According to the National Cancer Institute (NCI), over 8 percent of the people who are diagnosed with pancreatic cancer have a 5-year survival prognosis, although the NCI, as well as the American Cancer Society, emphasize that many people live longer and no two patients are alike.
As with most forms of cancer, the sooner pancreatic cancer is detected, the better the outlook for the patient. When caught early, pancreatic cancer tends to be localized, which facilitates its management.
The need for better, more effective therapies for pancreatic cancer remains dire, especially because it develops and spreads so rapidly, often resisting treatment.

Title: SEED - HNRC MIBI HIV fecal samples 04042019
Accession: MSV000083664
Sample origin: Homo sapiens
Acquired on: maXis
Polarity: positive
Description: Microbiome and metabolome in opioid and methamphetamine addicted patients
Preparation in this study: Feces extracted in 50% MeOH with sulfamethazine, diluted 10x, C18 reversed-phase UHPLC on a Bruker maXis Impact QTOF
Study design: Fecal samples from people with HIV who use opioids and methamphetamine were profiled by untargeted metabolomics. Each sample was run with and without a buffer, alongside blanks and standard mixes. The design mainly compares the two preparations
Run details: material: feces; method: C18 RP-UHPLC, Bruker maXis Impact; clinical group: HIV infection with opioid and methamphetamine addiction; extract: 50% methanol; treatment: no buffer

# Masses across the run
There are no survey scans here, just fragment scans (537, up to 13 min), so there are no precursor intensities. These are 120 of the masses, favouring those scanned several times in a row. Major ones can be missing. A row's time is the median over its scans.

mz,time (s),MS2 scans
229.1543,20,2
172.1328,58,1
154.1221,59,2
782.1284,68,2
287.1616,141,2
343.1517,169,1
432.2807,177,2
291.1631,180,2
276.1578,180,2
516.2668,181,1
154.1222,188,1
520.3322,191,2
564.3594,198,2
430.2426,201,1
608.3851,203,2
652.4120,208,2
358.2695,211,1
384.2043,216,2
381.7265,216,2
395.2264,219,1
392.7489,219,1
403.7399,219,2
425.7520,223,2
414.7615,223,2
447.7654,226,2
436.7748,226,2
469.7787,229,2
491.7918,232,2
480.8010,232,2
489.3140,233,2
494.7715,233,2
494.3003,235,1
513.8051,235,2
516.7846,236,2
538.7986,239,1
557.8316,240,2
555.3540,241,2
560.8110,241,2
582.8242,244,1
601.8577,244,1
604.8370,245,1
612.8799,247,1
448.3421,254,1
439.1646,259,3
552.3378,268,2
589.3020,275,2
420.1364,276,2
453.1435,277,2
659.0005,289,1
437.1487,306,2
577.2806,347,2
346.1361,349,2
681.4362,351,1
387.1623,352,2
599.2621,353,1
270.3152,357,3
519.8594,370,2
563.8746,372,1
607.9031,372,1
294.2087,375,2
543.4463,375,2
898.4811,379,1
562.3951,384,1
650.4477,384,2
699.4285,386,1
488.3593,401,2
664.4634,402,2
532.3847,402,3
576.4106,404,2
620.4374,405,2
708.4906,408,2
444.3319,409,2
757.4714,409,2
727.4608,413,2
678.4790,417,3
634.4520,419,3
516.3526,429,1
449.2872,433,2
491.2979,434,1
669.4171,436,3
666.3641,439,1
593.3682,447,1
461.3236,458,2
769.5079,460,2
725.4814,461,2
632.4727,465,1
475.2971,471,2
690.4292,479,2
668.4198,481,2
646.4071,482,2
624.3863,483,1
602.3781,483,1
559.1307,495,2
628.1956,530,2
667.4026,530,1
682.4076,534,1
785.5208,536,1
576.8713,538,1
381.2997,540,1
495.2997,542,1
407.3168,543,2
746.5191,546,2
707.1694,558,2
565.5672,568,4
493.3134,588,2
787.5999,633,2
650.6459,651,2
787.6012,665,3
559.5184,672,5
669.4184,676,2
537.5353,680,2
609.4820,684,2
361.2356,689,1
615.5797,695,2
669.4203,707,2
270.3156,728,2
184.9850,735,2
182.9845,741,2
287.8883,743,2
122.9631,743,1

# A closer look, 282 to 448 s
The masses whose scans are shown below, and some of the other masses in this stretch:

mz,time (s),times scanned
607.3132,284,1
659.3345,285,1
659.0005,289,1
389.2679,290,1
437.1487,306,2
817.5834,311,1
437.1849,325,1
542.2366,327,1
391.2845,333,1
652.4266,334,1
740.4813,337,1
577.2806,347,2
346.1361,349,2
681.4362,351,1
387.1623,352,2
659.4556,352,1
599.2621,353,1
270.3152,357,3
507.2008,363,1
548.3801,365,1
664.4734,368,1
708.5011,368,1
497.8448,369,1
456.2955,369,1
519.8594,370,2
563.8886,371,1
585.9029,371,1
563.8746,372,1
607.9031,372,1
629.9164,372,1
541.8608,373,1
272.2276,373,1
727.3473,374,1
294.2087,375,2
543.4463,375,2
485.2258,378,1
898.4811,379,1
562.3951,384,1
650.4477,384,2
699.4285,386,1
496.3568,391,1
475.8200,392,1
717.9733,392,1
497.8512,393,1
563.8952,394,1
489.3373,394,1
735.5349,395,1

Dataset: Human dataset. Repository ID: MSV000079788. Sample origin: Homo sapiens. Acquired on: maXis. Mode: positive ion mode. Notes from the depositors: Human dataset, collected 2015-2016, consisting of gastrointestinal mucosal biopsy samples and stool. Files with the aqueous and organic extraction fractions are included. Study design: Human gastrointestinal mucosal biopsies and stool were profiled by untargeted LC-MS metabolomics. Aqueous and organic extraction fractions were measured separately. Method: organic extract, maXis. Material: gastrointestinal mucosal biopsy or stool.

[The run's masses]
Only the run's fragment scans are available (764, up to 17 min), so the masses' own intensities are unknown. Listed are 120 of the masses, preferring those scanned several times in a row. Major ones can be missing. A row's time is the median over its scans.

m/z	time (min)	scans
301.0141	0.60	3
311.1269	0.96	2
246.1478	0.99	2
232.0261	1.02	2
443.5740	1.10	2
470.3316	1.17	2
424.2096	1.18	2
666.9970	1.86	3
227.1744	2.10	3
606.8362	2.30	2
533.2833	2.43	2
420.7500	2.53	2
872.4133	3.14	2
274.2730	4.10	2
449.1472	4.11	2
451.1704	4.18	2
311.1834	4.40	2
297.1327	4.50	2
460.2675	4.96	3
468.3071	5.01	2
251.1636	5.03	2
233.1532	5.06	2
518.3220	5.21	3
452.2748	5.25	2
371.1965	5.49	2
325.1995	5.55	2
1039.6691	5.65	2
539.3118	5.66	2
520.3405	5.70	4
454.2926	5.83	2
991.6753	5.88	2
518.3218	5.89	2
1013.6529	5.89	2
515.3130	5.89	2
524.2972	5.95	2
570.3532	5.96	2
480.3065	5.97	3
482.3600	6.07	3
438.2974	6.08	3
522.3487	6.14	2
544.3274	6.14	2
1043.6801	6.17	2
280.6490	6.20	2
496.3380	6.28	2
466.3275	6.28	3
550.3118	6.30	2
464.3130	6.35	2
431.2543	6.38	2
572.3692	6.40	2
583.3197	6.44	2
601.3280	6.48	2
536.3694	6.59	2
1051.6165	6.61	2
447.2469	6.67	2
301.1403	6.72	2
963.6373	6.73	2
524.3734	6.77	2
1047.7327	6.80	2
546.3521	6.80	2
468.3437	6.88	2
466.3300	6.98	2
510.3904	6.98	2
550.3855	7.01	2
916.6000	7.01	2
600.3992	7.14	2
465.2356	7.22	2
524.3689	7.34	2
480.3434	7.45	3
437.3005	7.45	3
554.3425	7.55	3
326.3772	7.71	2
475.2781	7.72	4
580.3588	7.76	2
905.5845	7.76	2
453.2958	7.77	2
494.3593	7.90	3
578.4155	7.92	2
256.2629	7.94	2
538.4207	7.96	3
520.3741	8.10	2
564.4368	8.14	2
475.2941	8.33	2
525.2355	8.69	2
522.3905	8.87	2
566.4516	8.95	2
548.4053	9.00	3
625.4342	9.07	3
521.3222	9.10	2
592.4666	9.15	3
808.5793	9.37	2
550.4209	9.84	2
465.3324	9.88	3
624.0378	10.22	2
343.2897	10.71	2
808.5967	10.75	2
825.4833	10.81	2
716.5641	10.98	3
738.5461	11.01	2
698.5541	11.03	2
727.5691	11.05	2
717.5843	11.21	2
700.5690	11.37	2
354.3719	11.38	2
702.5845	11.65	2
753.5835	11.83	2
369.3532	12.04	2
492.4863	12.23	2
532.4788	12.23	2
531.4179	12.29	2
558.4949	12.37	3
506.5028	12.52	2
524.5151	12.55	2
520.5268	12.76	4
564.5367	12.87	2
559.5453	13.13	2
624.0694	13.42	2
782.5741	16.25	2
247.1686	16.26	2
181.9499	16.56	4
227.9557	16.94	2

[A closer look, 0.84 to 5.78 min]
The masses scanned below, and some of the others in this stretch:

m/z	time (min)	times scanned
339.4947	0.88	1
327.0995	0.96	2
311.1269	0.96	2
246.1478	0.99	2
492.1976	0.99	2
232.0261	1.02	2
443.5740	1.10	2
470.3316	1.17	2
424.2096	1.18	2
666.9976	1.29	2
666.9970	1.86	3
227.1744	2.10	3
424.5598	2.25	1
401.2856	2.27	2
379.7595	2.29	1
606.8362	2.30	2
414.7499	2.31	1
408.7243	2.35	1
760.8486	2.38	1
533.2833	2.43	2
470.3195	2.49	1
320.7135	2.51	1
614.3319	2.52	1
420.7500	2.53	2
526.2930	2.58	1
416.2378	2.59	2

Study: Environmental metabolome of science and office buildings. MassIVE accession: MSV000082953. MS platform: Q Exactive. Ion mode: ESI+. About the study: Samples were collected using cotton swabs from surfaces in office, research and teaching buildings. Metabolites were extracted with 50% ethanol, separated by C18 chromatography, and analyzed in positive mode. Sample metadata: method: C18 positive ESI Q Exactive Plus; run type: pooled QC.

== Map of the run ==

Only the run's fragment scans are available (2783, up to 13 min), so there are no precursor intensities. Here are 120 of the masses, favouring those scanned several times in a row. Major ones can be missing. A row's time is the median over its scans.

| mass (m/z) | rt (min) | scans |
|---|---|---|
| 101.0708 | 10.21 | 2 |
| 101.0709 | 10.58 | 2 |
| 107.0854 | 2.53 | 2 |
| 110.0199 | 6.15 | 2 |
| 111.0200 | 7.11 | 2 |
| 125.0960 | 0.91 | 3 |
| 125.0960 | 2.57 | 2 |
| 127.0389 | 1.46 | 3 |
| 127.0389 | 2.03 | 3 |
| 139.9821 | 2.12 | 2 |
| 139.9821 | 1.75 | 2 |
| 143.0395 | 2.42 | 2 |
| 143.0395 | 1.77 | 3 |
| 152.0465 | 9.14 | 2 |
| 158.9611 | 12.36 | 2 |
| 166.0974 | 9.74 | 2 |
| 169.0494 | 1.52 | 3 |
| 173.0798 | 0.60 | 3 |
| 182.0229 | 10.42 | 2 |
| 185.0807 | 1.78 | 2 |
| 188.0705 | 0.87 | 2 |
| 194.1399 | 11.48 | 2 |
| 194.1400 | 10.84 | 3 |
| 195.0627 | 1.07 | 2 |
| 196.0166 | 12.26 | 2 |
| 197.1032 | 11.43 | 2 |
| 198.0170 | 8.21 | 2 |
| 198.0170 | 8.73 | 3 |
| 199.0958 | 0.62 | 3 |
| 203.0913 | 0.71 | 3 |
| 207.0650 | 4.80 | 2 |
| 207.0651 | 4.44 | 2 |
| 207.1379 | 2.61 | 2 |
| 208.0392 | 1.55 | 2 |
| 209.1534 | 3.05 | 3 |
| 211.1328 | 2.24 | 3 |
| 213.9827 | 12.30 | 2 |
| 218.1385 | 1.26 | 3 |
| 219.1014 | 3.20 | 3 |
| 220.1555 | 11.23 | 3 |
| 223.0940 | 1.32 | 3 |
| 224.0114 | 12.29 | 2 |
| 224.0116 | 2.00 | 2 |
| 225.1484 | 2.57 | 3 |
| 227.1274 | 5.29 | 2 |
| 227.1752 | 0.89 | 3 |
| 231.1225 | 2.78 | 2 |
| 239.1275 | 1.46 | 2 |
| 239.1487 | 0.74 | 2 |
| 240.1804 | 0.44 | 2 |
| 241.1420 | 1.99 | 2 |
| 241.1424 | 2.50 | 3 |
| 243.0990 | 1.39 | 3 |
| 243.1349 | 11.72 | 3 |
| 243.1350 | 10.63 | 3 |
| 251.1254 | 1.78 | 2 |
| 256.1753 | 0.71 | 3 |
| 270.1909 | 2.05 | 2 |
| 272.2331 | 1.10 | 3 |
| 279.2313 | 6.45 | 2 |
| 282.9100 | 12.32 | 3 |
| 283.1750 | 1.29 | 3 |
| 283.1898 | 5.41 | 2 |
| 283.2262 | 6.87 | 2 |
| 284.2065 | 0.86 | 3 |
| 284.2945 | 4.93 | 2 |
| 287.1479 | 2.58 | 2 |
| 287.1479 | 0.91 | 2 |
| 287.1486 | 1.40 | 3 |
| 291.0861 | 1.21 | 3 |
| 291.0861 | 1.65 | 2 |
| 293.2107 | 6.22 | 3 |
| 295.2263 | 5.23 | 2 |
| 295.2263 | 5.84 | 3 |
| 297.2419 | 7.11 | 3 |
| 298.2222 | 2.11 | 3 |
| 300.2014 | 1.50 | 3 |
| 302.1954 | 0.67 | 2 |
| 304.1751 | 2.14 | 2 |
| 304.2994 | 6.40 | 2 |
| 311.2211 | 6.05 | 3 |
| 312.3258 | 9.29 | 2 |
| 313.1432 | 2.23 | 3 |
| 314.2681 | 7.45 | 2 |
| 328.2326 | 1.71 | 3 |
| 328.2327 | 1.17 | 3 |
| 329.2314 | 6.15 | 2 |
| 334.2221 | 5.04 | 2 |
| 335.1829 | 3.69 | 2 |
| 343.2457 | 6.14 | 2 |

In order to avoid drug resistance, researchers are looking into using mutated viruses to target pancreatic cancer cells more precisely.
With this purpose in mind, a team of researchers led by Dr. Gunnel Halldén, from Queen Mary University, set out to genetically modify a flu virus.
To test its efficacy against cancer, the scientists used a genetically modified mouse model of pancreatic cancer, which involved pancreatic cancer cells from human patients.
The first author of the paper is Dr. Stella Man, from the Barts Cancer Institute at Queen Mary, and the findings were published in the journal Molecular Cancer Therapeutics.